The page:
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7o p e n i n g p l e n a r y s e s s i o n Keynote Presentation 2 the Changing Climate: the sCienCe and how it affeCts transPortation Donald Wuebbles Donald Wuebbles provided an overview of the science of climate change and how climate change could affect the transportation sector. He suggested that climate change was one of the most important issues facing humanity. He expressed interest in communicating information on climate change science in a way that assists transporta- tion professionals in assessing the vulnerability of the transportation system. Wuebbles reported that scientists continue to reevalu- ate the understanding of the science of climate change. He noted that two recent reports provide current assess- ments of climate change. The first report, Climate Change 2013: The Physical Science Basis, by the Inter- national Intergovernmental Panel on Climate Change (IPCC), is available online at http://www.ipcc.ch/report/ ar5/wg1/. Wuebbles was a coordinating lead author of Chapter 1 in this report. The second report, Climate Change Impacts in the United States, is the third U.S. National Climate Assessment (NCA), sponsored by the U.S. Global Change Research Program; it is available online at http://nca2014.globalchange.gov. Wuebbles summarized the current assessments of the science of climate change based primarily on these docu- ments. He reported these assessments indicate that cli- mate change is happening, that it is happening now, and that it is happening extremely rapidly. He further noted that climate change occurs largely because of human activities, but that many actions can be taken both to reduce future climate changes and to adapt to those changes that cannot be prevented. Wuebbles noted that observational records clearly indicate that the global climate is changing. He observed that increasing temperatures were just one of many indi- cators of climate change. Other indicators include sea level rise and the decline in glaciers, snow cover, and sea ice. The two reports document temperature increases in both the atmosphere and the oceans. He noted that three major groups worldwide monitor temperatures on a daily basis and analyze changes independently. All three groups have observed an increase of almost 1Â°C over the past century. He noted that 2015 was the warmest year on record and 2014 was the second-warmest year, fol- lowed by 2010, 2013, 1998, and 2009. Wuebbles discussed the importance of examining temperature on a decadal time scale, as climate change is the long-term variation in weather. He noted that each of the past three decades has been successively warmer at the Earthâs surface than any preceding decade since 1850. Further, in the northern hemisphere, 1983â2012 was likely the warmest 30-year period in at least the past 1,400 years. The IPCC report further illustrates global temperature differences from 1901 to 2012. He noted that almost all areas of the world are experiencing warmer temperatures, with the Artic countries facing the largest warming changes. As a result, the IPCC concluded that warming of the climate system is unequivocal. Wuebbles also described global trends in annual pre- cipitation from 1951 to 2010. He noted that there has been a slight, but not significant, increase in precipitation overall. In a general sense, wetter areas are tending to become wetter and dryer areas are tending to become dryer. He commented that these trends are evident in the southwestern United States and in the Mediterranean region in Europe. Wuebbles reported that since 1980, events that affect the U.S. economy by $1 billion or more have been tracked by the National Oceanic and Atmospheric Administra- tion. The number of $1 billion events related to weather and climate has increased. Weather-related events include droughts and heat waves, hurricanes and tropical storms, winter storms and crop freezes, flooding, wildfires, and severe local storms. There were 151 weather-related events exceeding $1 billion from 1980 to 2013. Accord- ing to Wuebbles, based on Munich Reinsurance Group (Re)analyses, similar trends are occurring worldwide. The number of weather-related events (on climate time scales) is increasing, as are the costs associated with those events. Wuebbles described the basics of the Earthâs climate system as illustrated in Figure 1. He noted that the sur- vival of life on Earth is based on solar radiation, which penetrates through the atmosphere. The sunâs radia- tion is absorbed by the Earthâs surface. Greenhouse gases (GHGs) keep some of the radiation from escaping into space, or the Earth would be approximately 30Â°C cooler, a frozen planet. He commented that GHGs can be thought of as providing a blanket around the Earth, keeping it warm to sustain life as we know it. He noted that the increase in some GHGs, including carbon diox- ide (CO2), methane (CH4), and nitrous oxide (N2O), results in even less radiation going to space, which results in the warming of the Earth. Wuebbles noted that natural variability also affects the Earthâs climate, but that the variability is not large compared with the changes in climate being observed. Natural factors influencing climate include variations in the Earthâs orbit and energy received from the sun, as well as stratospheric aerosols from volcanic eruptions. Human factors also influence changes in GHGs and the Earthâs temperature. Wuebbles described the process of examining the bubbles in ice core samples from Antarctica to measure
8 t r a n s p o r t a t i o n r e s i l i e n c e changes in CO2 over the past 800,000 years. He high- lighted some of the typical oscillations, but noted that the atmospheric concentrations of CO2, CH4, and N2O have recently increased to levels unprecedented in at least the past 800,000 years. Wuebbles discussed an analysis by the IPCC showing the influence of human behavior on the increase in tem- peratures. The observed global mean temperature warm- ing from 1951 to 2010 is approximately 0.6Â°C to 0.7Â°C. He noted that accounting only for the changes in GHGs and their effect on the climate system would probably overestimate the change. He reported that there is a net cooling effect from certain particles in the atmosphere emitted from human activities, however, and combining both into the anthropogenic forcing results in the change in temperature that would have been expected. Because changes in solar flux or from natural variability are too small to explain the observed temperature change, the IPCC concluded that it is extremely likely (greater than 95% in certainty) that human influence has been the dominant cause of the observed warming since the mid- 20th century. Wuebbles discussed projections for future average global surface temperatures. He noted that continuing heavy use of fossil fuels could result in at least another 4Â°C increase in temperature by the end of the century, in addition to the 1Â°C increase that has already occurred. Major reductions in the use of fossil fuels would be needed to realize an increase of only 2Â°C by 2100 (rela- tive to the preindustrial climate). He noted that the recently developed agreement in Paris calls for 2Â°C, but that we should aim for a 1.5Â°C target, if possible. He added that the GHG emissions that have already been generated will influence changes over the next 20 years, but that the choices made today are important for influ- encing trends by 2100. Wuebbles described changes in the average precipita- tion from 1986 to 2005 and then for the future low- and high-precipitation scenarios for 2081 to 2100. The sce- narios indicated that the contrast in precipitation between wet and dry regions and between wet and dry seasons will increase. Wuebbles described trends in extreme weather events. He noted that there is high confidence that the frequency and magnitude of extreme-heat tem- perature events, both individual days and multiday heat waves, are increasing. In general, the risk of extreme cold is decreasing. The frequency of extreme precipitation, including both rain and snow, is increasing worldwide. - FIGURE 1 Earthâs greenhouse effect (1).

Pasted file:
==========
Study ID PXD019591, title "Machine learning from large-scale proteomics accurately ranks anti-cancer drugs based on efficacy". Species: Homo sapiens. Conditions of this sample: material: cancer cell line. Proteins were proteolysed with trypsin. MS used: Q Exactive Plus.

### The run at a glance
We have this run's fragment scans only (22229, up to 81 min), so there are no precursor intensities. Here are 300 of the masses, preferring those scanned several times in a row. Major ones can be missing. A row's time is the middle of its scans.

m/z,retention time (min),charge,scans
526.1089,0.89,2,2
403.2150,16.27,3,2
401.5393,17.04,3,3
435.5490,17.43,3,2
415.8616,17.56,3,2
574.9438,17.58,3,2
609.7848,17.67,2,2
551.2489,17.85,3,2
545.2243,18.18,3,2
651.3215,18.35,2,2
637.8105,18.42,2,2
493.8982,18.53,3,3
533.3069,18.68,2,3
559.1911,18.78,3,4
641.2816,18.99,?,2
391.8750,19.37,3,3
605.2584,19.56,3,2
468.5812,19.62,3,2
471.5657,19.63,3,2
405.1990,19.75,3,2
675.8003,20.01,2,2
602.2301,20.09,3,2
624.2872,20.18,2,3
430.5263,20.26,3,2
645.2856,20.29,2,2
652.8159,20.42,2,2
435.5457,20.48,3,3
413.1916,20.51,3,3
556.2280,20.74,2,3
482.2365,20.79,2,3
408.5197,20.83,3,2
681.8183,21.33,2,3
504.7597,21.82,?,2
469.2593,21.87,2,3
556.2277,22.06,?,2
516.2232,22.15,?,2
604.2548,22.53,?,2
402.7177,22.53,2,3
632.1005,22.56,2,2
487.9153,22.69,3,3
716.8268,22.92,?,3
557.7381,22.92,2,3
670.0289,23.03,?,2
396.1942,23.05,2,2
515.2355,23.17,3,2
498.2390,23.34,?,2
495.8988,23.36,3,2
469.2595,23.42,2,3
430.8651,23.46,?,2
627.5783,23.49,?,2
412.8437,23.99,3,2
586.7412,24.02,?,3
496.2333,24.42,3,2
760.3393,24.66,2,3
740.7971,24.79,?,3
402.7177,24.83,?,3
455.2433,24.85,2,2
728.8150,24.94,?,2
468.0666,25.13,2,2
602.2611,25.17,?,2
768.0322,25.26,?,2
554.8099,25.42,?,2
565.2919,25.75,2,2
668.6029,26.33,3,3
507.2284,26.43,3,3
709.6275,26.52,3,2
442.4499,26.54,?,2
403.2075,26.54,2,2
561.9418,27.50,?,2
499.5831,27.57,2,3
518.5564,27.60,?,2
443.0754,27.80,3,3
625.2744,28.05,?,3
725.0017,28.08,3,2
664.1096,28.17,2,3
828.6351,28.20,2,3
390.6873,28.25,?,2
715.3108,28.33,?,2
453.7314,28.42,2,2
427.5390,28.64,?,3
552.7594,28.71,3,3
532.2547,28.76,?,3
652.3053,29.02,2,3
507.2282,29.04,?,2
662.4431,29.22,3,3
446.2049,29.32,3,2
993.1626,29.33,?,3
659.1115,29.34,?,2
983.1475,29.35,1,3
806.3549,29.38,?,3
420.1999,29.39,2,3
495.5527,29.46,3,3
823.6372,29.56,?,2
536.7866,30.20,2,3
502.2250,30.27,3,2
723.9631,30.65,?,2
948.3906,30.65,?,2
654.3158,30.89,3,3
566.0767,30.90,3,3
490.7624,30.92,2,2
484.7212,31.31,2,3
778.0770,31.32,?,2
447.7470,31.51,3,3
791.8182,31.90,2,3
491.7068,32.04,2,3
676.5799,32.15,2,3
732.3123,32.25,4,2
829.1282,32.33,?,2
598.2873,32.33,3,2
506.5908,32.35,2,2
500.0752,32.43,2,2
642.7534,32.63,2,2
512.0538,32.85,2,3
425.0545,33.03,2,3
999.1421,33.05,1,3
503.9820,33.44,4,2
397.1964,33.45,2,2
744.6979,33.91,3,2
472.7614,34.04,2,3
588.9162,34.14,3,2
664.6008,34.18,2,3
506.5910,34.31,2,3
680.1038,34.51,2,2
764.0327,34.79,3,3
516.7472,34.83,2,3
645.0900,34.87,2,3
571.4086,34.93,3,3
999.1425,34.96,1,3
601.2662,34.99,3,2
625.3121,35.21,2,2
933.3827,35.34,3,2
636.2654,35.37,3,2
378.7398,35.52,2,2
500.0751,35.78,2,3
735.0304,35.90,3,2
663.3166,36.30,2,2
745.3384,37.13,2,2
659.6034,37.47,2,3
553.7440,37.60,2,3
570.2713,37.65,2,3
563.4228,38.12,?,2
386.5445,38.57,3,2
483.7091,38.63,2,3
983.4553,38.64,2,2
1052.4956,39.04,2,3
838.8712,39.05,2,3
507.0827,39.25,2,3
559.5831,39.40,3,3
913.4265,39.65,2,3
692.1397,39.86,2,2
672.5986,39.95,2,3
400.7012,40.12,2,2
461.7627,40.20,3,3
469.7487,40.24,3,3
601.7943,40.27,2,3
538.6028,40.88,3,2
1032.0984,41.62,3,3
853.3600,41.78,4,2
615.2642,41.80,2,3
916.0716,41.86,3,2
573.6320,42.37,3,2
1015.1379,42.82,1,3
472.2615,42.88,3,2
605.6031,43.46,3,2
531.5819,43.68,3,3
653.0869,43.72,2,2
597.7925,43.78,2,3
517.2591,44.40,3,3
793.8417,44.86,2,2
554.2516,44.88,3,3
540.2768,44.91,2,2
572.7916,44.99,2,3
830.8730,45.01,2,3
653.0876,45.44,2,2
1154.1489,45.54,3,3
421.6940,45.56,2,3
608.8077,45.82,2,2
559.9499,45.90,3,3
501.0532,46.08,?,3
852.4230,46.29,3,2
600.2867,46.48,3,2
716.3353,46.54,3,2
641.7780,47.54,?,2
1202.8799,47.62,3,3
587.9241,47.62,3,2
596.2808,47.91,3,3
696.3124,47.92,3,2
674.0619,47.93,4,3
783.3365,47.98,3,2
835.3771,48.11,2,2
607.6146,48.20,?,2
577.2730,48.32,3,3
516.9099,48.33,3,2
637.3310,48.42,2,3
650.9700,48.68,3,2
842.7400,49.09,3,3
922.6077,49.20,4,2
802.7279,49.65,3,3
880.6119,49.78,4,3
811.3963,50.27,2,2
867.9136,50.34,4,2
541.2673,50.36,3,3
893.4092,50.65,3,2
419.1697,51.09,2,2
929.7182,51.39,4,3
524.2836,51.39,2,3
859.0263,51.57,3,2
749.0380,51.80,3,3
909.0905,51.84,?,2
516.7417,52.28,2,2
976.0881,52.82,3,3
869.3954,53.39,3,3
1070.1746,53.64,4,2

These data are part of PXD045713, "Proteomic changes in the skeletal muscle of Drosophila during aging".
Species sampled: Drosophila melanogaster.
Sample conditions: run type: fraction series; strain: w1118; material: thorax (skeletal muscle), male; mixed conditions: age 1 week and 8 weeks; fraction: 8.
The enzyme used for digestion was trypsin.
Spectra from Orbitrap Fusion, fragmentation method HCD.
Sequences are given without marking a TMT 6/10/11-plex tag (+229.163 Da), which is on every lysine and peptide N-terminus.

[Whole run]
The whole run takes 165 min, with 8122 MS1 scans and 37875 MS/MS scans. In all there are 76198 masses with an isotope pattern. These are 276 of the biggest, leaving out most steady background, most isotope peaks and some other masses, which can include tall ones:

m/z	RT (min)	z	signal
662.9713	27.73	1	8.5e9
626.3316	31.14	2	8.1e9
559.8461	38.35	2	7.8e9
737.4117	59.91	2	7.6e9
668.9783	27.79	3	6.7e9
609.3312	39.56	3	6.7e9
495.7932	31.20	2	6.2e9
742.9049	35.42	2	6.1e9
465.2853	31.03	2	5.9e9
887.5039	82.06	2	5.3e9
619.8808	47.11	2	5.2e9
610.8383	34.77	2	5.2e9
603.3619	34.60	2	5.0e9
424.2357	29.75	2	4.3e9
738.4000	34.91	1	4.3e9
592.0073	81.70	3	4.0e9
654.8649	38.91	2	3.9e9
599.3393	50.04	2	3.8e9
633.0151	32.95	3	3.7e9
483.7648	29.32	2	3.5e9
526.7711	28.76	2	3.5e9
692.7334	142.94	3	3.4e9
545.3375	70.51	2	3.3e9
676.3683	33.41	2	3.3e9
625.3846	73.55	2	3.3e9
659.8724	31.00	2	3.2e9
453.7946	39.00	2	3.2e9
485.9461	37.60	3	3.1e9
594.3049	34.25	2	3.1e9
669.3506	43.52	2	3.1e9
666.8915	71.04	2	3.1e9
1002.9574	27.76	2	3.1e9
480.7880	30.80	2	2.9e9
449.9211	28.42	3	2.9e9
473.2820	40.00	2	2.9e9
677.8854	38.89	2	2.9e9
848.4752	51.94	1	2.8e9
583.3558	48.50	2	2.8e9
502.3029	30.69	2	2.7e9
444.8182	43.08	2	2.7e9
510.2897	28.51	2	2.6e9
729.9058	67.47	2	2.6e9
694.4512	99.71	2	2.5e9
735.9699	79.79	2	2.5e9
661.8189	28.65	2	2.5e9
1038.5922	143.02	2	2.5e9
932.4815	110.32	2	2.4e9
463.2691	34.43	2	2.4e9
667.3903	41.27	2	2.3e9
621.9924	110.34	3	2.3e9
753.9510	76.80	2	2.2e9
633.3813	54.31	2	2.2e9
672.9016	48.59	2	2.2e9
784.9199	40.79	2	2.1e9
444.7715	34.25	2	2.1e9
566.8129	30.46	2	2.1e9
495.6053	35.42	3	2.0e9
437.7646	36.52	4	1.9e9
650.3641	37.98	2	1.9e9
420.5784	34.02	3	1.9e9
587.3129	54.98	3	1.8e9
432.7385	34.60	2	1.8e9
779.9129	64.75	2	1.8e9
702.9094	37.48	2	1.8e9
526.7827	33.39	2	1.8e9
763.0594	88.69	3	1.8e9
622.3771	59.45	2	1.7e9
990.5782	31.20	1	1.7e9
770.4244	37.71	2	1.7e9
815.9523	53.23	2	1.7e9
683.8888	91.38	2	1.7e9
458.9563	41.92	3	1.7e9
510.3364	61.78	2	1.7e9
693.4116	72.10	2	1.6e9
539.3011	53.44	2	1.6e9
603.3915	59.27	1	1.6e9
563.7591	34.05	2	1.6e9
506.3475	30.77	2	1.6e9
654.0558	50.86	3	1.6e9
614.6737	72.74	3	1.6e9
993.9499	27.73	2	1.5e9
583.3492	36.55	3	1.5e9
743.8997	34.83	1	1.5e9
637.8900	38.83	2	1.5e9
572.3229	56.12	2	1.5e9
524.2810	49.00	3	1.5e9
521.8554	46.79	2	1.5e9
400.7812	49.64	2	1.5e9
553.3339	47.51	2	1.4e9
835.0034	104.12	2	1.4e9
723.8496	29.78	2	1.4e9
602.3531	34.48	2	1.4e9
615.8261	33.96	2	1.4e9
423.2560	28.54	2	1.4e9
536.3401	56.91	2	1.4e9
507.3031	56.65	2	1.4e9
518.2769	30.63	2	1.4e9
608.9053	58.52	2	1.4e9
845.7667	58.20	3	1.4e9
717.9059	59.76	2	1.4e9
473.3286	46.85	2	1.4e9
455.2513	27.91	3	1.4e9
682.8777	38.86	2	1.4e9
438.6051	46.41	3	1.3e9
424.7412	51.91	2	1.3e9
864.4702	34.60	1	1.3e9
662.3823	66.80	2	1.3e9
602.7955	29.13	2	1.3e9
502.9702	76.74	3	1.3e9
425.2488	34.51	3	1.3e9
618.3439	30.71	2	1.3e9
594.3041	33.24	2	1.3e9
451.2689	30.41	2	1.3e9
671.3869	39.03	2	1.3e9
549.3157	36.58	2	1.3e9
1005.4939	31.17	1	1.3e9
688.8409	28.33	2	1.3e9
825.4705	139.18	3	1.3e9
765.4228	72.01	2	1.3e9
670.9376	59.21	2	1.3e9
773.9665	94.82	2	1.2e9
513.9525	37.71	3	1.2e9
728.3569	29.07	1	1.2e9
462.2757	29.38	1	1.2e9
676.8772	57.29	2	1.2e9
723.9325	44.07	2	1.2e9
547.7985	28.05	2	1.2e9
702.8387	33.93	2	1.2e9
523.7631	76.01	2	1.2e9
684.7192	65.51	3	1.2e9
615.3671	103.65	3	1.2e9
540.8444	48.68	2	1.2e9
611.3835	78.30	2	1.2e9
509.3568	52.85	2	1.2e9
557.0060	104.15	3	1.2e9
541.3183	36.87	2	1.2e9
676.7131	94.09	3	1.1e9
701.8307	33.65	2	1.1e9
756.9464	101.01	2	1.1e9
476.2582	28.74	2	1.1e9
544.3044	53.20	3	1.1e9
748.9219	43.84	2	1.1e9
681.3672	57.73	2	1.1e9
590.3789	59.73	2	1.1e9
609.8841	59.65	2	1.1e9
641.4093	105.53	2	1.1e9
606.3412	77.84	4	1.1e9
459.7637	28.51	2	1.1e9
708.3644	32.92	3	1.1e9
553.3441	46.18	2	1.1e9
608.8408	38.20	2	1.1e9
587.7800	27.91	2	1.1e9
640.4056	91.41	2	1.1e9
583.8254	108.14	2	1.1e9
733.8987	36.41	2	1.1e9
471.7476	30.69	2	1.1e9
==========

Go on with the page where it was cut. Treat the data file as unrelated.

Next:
9o p e n i n g p l e n a r y s e s s i o n In the United States, the risk of floods in some areas is increasing, and the severity of drought is increasing in some areas as warmer temperatures increase evaporation rates. Hurricanes are becoming more intense. He noted that these observed trends are consistent with basic phys- ics, historical simulations, and future projections. In terms of other types of extreme events, Wuebbles noted that there is moderate confidence that midlatitude storms will become more intense, storm surges will get stronger, and wildfires in the western United States will become a greater concern, with larger areas burned. He also noted that individual extreme events are being affected by human-induced climate change. He cited the current California drought and the 2003 European heat wave as examples. He noted that formal detection and attribution studies, supported by basic physics and/or future projections, show evidence of human interference with these events. Wuebbles described a few areas in which there is not enough information to fully assess the long-term impacts of climate change. Examples of these areas include the increased risk of severe winters due a slowdown in the jet stream, changes in hurricane frequency, and the impacts on small-scale extreme events including supercell thun- derstorms, tornadoes, ice storms, hail, and straight-line wind events. He noted that the latest science suggests that tornadoes will increase in number and in intensity. Wuebbles discussed past and projected changes in global sea level, citing information from the 2014 U.S. NCA, which projected an increase of 1 to 4 feet by the end of the century. Risk analyses should consider as high as 2 meters (over 6 feet 6 inches). He noted that the latest analyses, based on new understanding of potential ice losses in Antarctica, suggest that the high end may not be high enough. He also noted that the next NCA is just beginning and that he is coleading the climate science report. Wuebbles reviewed some of the impacts of climate change on transportation reliability and capacity. He noted that the 2014 NCA included a chapter on trans- portation and summarized topics presented in that chap- ter. The report notes that sea level rise and storm surge, extreme weather events, higher temperatures and heat waves, precipitation changes, Arctic warming, and other climatic conditions are already affecting the reliability and capacity of transportation systems in many ways. He highlighted an example of roads buckling from extreme high temperatures in Norfolk, Virginia, and described a study from Chicago, Illinois, that identified concerns with the impact of high temperatures on roadways and rails. He also noted that flash flooding resulting from extreme rainfall causes problems for freeways and road- ways and cited recent examples in Texas. Another key finding in the chapter described by Wuebbles was that sea level rise, coupled with storm surge, will continue to increase the risk of major coastal impacts on transportation infrastructure, including both temporary and permanent flooding of airports, ports and harbors, roads, rail lines, tunnels, and bridges. An example included in the chapter is the vulnerability of the Gulf Coast transportation hubs in Houston, Texas; New Orleans, Louisiana; and Mobile, Alabama. Within this century, 2,400 miles of major roadways are projected to be inundated by sea level rise in the Gulf Coast region. Roadways at risk in the event of a sea level rise of about 4 feet, which is within the range of projections for this region in this century, include 24% of the Interstate highway miles and 28% of secondary road miles. Wuebbles reported that another finding in the chap- ter was that extreme weather events currently disrupt transportation networks throughout the world and that projections indicate that such disruptions will increase. He illustrated this point with the destruction of roads in Vermont due to heavy rains and flooding from Super- storm Sandy. Wuebbles cited information from the Federal Avia- tion Administration on the vulnerability of airports in the United States to storm surge. According to this agency, 13 of the nationâs 47 largest airports have at least one runway with an elevation within the reach of a moderate to high storm surge. Wuebbles discussed some of the severe weather effects on aviation. He noted that it is already known that severe weather has major effects on aircraft operations, especially flight patterns. He suggested that as climate change leads to an increased incidence and changes in the intensity of severe weather events there will be many other impacts on aviation. As a result, he noted that improved severe-weather forecasting will become even more important than it already is. Examples of these impacts include increases in turbulence and climate vari- ability, convection, fog, and visibility and ceiling, which affect aviation route decisions. Higher temperatures and more heat waves will affect runway pavement, and sea level rise and storm surge will affect airport facilities and operations. Wuebbles discussed possible costs to the transporta- tion system from climate change and adaptation options. He suggested that climate change impacts will increase the total costs to the transportation systems and their users, but these impacts can be reduced through rerout- ing, mode change, and a wide range of adaptive actions. He discussed Figure 2 from the last NCA. He noted that many of the projected climate change impacts and resulting consequences on transporta- tion systems can be reduced through a combination of infrastructure modifications, improved informa- tion systems, and policy changes. He commented that Gerry Schwartz added the boxes highlighting the